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Sub-Surface Scattering (SSS) simulates the effect of light entering an object and scattering beneath its surface. Not all light reflects from a surface. Some of it will penetrate below the surface of an illuminated object. There it will be absorbed by the material and scattered internally. Some of this scattered light will make its way back out of the surface and become visible to the camera. This is known as 'sub-surface scattering' or 'SSS.' SSS is necessary for the realistic rendering of materials such as marble, skin, leaves, wax, and milk. The SSS component in this shader is calculated using a brute-force raytracing method.

You must ensure that the geometry normals are pointing in the correct direction, otherwise, SSS will not render correctly.


SSS is important when replicating realistic materials such as plastics, for example:



The 'blend' between diffuse and subsurface scattering. When set to 1.0, there is only SSS, and when set to 0 it is only Lambert. In most cases, you want this to be 1.0 (full SSS).


The color used to determine the subsurface scattering effect. For example, replicating a skin material would mean setting this to a fleshy color.


Skin Color
Generally, you would connect a color texture map to the Subsurface Color, and set the subsurface radius to a value appropriate for skin (mostly a higher value for the red channel assuming red mostly comes from blood). The radius can also be textured if desired. Veins would be part of the color texture map, and that not only affects the color but also how the subsurface scattering behaves.
Standard Surface has a mix between Base and SSS. It is your choice if you want to use diffuse with skin. It can be used to e.g. mix in a different texture with a mask for e.g. face paint, or to vary sharpness by connecting the same texture to both the Base Color and Subsurface Color and changing the blend factor.


The approximate distance up to which light can scatter below the surface, also known as “mean free path” (MFP). This parameter affects the average distance that light might propagate below the surface before scattering back out. This effect on the distance can be specified for each color component separately. Higher values will smooth the appearance of the subsurface scattering, while lower values will result in a more opaque look.

The lighter the color, the more light is scattered. A value of 0 will produce no scattering effect: 

Increasing the radius value can radically change the appearance of the material, from looking like leather to marble. SSS is very scale dependent. You will need to adjust the radius multiplier depending on the size of your model. If you were to render using the default SSS settings, you might get something that does not look correct. Alternatively, adjusting the scene scale can have similar results.

Instead of distributing all of the colors with the same amount, you can also choose different radius values for each of the RGB colors. For example, a material like clay or skin should have a higher red radius than green and blue.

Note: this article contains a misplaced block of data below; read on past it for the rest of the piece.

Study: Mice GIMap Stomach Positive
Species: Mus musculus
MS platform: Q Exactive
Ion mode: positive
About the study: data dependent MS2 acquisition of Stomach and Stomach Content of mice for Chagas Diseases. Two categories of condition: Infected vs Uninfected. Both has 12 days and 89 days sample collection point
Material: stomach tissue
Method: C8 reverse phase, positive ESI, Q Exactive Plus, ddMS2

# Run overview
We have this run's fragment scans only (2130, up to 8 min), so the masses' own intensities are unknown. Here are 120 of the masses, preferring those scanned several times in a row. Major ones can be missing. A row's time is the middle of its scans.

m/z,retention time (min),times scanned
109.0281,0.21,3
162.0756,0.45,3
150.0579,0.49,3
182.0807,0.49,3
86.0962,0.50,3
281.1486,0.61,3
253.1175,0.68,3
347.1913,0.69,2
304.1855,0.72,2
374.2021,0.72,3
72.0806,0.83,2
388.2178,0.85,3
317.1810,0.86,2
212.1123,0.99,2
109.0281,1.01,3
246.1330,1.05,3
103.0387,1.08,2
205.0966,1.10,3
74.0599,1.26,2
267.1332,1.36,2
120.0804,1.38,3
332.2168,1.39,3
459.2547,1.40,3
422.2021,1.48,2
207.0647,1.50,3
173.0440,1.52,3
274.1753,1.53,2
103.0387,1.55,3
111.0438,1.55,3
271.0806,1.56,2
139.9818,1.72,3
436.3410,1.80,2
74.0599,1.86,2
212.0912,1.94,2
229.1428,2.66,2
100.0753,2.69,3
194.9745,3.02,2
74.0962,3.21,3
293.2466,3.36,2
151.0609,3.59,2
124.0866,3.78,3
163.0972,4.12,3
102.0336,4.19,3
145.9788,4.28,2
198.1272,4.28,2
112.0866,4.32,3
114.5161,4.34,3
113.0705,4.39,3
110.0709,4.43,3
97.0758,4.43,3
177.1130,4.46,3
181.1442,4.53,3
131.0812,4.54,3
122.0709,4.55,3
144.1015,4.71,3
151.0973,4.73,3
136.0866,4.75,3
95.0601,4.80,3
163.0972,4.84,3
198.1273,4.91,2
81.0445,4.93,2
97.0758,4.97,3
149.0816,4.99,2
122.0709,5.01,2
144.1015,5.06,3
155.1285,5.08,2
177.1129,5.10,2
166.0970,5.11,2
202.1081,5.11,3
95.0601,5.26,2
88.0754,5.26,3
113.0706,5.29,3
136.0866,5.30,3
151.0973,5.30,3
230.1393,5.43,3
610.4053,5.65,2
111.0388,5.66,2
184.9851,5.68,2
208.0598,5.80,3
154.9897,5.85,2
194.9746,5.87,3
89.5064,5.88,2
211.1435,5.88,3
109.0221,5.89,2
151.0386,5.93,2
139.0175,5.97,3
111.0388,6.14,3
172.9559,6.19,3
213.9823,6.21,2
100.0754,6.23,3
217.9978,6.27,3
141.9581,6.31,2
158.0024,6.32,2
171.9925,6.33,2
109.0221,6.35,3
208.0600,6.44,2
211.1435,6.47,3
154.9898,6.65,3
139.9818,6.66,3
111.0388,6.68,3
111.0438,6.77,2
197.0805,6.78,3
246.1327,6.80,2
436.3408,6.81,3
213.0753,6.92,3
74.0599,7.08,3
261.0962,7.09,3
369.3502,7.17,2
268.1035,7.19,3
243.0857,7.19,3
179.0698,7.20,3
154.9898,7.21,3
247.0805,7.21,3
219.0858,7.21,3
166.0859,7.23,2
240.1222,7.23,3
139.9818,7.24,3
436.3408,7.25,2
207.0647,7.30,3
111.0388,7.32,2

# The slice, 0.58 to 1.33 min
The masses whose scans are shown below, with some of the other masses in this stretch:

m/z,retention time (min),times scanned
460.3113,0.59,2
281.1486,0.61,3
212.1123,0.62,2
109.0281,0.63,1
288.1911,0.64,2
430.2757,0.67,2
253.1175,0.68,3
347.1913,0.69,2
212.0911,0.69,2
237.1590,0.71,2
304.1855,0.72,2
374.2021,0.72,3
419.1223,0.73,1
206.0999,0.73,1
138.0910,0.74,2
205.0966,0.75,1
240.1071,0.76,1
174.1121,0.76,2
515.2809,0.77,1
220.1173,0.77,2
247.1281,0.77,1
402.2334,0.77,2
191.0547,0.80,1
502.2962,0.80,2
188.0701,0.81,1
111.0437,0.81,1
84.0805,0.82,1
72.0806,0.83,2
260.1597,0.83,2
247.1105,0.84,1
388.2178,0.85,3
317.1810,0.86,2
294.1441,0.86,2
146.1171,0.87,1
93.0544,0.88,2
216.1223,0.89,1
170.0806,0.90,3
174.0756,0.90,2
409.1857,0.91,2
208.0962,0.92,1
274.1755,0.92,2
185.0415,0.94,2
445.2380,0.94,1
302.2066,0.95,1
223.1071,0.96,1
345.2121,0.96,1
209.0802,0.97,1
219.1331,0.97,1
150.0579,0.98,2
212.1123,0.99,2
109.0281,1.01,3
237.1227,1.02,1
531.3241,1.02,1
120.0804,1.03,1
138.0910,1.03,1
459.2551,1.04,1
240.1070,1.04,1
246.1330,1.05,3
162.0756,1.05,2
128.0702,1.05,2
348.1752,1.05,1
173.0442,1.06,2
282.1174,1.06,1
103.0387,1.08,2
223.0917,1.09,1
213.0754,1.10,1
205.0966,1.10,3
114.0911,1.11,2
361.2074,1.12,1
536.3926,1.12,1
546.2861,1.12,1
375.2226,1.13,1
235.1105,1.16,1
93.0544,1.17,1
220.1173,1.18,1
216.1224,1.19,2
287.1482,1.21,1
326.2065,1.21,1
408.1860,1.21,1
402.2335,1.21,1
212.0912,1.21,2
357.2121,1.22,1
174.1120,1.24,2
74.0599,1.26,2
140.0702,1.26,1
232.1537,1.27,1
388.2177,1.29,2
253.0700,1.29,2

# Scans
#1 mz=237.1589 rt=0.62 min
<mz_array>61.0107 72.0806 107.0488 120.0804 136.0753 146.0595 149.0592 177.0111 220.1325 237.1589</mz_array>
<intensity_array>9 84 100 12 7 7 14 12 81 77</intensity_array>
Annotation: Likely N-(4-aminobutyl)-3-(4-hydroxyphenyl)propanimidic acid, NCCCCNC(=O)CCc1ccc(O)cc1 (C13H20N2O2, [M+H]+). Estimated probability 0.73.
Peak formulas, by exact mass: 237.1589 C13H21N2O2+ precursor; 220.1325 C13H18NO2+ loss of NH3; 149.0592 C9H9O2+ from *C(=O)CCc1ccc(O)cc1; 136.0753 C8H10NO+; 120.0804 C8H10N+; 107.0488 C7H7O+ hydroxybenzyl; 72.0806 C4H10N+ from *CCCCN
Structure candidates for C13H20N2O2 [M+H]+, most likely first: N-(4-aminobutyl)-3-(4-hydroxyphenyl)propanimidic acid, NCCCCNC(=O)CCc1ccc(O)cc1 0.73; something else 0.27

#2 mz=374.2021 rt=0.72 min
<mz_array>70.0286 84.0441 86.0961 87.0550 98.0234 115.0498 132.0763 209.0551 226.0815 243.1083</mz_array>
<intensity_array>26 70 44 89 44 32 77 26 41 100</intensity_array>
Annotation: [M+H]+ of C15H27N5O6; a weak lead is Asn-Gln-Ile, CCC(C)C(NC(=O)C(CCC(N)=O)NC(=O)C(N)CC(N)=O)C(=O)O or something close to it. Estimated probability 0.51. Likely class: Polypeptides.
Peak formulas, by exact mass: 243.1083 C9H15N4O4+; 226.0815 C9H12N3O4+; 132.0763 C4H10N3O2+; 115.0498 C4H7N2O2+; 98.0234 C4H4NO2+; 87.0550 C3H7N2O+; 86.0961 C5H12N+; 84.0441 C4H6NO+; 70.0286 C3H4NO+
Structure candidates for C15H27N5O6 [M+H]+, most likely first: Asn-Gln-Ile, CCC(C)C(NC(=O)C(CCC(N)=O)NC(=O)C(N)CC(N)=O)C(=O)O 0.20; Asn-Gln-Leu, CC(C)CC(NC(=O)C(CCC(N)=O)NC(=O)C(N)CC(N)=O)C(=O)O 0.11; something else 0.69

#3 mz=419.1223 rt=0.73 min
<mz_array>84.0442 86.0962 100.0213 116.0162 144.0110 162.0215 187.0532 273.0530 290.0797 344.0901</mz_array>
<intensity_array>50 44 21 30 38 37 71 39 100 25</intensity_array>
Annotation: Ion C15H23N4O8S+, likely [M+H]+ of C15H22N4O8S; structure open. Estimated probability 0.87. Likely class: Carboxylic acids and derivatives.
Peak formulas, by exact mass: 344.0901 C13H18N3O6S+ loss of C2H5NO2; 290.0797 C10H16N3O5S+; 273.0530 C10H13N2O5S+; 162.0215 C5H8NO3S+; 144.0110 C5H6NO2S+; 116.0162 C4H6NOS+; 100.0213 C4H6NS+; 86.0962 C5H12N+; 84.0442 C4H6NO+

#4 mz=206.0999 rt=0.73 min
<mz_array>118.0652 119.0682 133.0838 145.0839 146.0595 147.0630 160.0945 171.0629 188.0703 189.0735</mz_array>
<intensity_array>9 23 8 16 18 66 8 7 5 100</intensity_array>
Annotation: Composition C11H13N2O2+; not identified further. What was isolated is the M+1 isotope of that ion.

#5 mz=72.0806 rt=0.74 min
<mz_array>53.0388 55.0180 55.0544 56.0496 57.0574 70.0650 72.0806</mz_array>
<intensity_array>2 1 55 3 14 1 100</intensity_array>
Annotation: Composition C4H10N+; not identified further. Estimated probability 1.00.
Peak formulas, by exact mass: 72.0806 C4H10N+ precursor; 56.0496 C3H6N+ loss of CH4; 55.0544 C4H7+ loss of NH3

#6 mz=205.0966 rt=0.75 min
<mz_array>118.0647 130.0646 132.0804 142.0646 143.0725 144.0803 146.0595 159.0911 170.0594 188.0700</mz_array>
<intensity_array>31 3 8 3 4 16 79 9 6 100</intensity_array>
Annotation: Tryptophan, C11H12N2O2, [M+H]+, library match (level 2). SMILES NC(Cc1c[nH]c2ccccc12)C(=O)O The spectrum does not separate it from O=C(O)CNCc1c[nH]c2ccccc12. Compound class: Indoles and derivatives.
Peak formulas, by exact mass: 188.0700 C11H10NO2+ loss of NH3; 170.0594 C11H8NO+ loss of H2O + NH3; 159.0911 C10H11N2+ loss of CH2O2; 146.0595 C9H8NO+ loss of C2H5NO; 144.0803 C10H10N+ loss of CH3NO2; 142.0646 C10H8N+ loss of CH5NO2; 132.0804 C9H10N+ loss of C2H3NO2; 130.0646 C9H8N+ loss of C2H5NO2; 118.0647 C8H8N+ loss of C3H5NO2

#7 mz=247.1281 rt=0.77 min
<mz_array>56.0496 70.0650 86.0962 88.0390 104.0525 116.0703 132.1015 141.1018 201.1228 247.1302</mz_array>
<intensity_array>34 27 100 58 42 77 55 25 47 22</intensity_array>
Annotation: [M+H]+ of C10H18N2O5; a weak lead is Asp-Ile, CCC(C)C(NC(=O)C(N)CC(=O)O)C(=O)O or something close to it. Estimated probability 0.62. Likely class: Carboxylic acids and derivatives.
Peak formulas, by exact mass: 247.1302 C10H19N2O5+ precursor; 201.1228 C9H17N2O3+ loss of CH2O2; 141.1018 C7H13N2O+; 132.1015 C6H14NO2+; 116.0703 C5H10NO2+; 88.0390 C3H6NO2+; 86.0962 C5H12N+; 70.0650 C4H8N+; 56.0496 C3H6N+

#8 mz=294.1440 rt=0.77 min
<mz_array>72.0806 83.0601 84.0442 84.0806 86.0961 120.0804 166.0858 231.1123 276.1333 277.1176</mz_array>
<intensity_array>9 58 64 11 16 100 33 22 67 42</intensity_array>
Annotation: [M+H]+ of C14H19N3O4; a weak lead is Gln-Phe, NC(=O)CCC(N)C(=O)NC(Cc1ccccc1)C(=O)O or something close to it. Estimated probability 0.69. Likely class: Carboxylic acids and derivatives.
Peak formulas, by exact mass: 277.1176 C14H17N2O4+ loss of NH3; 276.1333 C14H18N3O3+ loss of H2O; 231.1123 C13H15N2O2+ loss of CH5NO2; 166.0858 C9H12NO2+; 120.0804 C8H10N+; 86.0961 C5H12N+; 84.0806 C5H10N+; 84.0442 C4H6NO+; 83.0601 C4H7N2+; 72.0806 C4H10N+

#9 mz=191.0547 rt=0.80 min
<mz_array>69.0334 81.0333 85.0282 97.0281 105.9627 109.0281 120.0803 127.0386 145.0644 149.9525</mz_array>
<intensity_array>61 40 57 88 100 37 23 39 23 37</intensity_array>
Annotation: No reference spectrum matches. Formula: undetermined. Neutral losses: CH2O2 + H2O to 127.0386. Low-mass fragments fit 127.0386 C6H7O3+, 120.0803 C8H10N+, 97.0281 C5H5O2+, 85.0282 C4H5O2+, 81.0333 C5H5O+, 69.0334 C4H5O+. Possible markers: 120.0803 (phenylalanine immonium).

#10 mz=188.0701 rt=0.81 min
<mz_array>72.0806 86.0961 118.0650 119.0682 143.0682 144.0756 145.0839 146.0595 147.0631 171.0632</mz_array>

When rendering skin, you should use a value like 1.0, 0.35, 0.2, indicating that red should scatter deepest and green and blue less. This would replace the three-layer workflow (deep, mid and shallow layers) for skin where you would make the deep layer red to indicate that deep should scatter with a larger radius. Setting scatter_radius.R to a larger value would correspond to that.

The images below show the effect when increasing the red color of the radius. Notice the colored 'fringing' effect around the edges of the circles. The same effect occurs when Gaussian blurring the red channel of the source image in a compositing package.


Controls the distance that the light is likely to travel under the surface before reflecting back out. It scales the scattering radius and multiplies the SSS Radius Color.

If the scene is in meters, then SSS Scale can be set to 0.01 to specify the SSS Radius in centimeters. For example for skin, the SSS Radius could be 0.37cm (red) 0.14cm (green) 0.07cm (blue).


Choose between diffusion or randomwalk (diffusion is used by default, so as not to break the look of existing scenes). Unlike the empirical BSSRDF method based on diffusion theory, the randomwalk method actually traces below the surface with a real random walk and makes no assumptions about the geometry being locally flat. This means it can take into account anisotropic scattering like brute-force volume rendering and produces much better results around concavities and small details. It can also be substantially faster for large scattering radius (i.e. large mean free path) compared to diffusion. On the other hand, randomwalk can be slower in dense media (i.e. small mfp), does not support sss_setname for blending two surfaces together, may require redialing materials to achieve a similar look, and is more sensitive to non-closed meshes, "mouth bags", and internal geometry potentially casting shadows.


Henyey-Greenstein Anisotropy coefficient between -1 (full back-scatter) and 1 (full forward-scatter). The default is 0 for an isotropic medium, which scatters the light evenly in all directions, giving a uniform effect. Positive values bias the scattering effect forwards, in the direction of the light, while negative values bias the scattering backward, toward the light.

This parameter only works with the randomwalk SSS method.


SSS Between Objects

It is possible to tag multiple objects as belonging to the same SSS 'set' so that illumination will blur across object boundaries. A common use-case might be blurring between teeth and gum geometry. It is enabled by adding the constant STRING userdata sss_setname to the same value on the objects in the set.

This currently does not work with the randomwalk SSS method.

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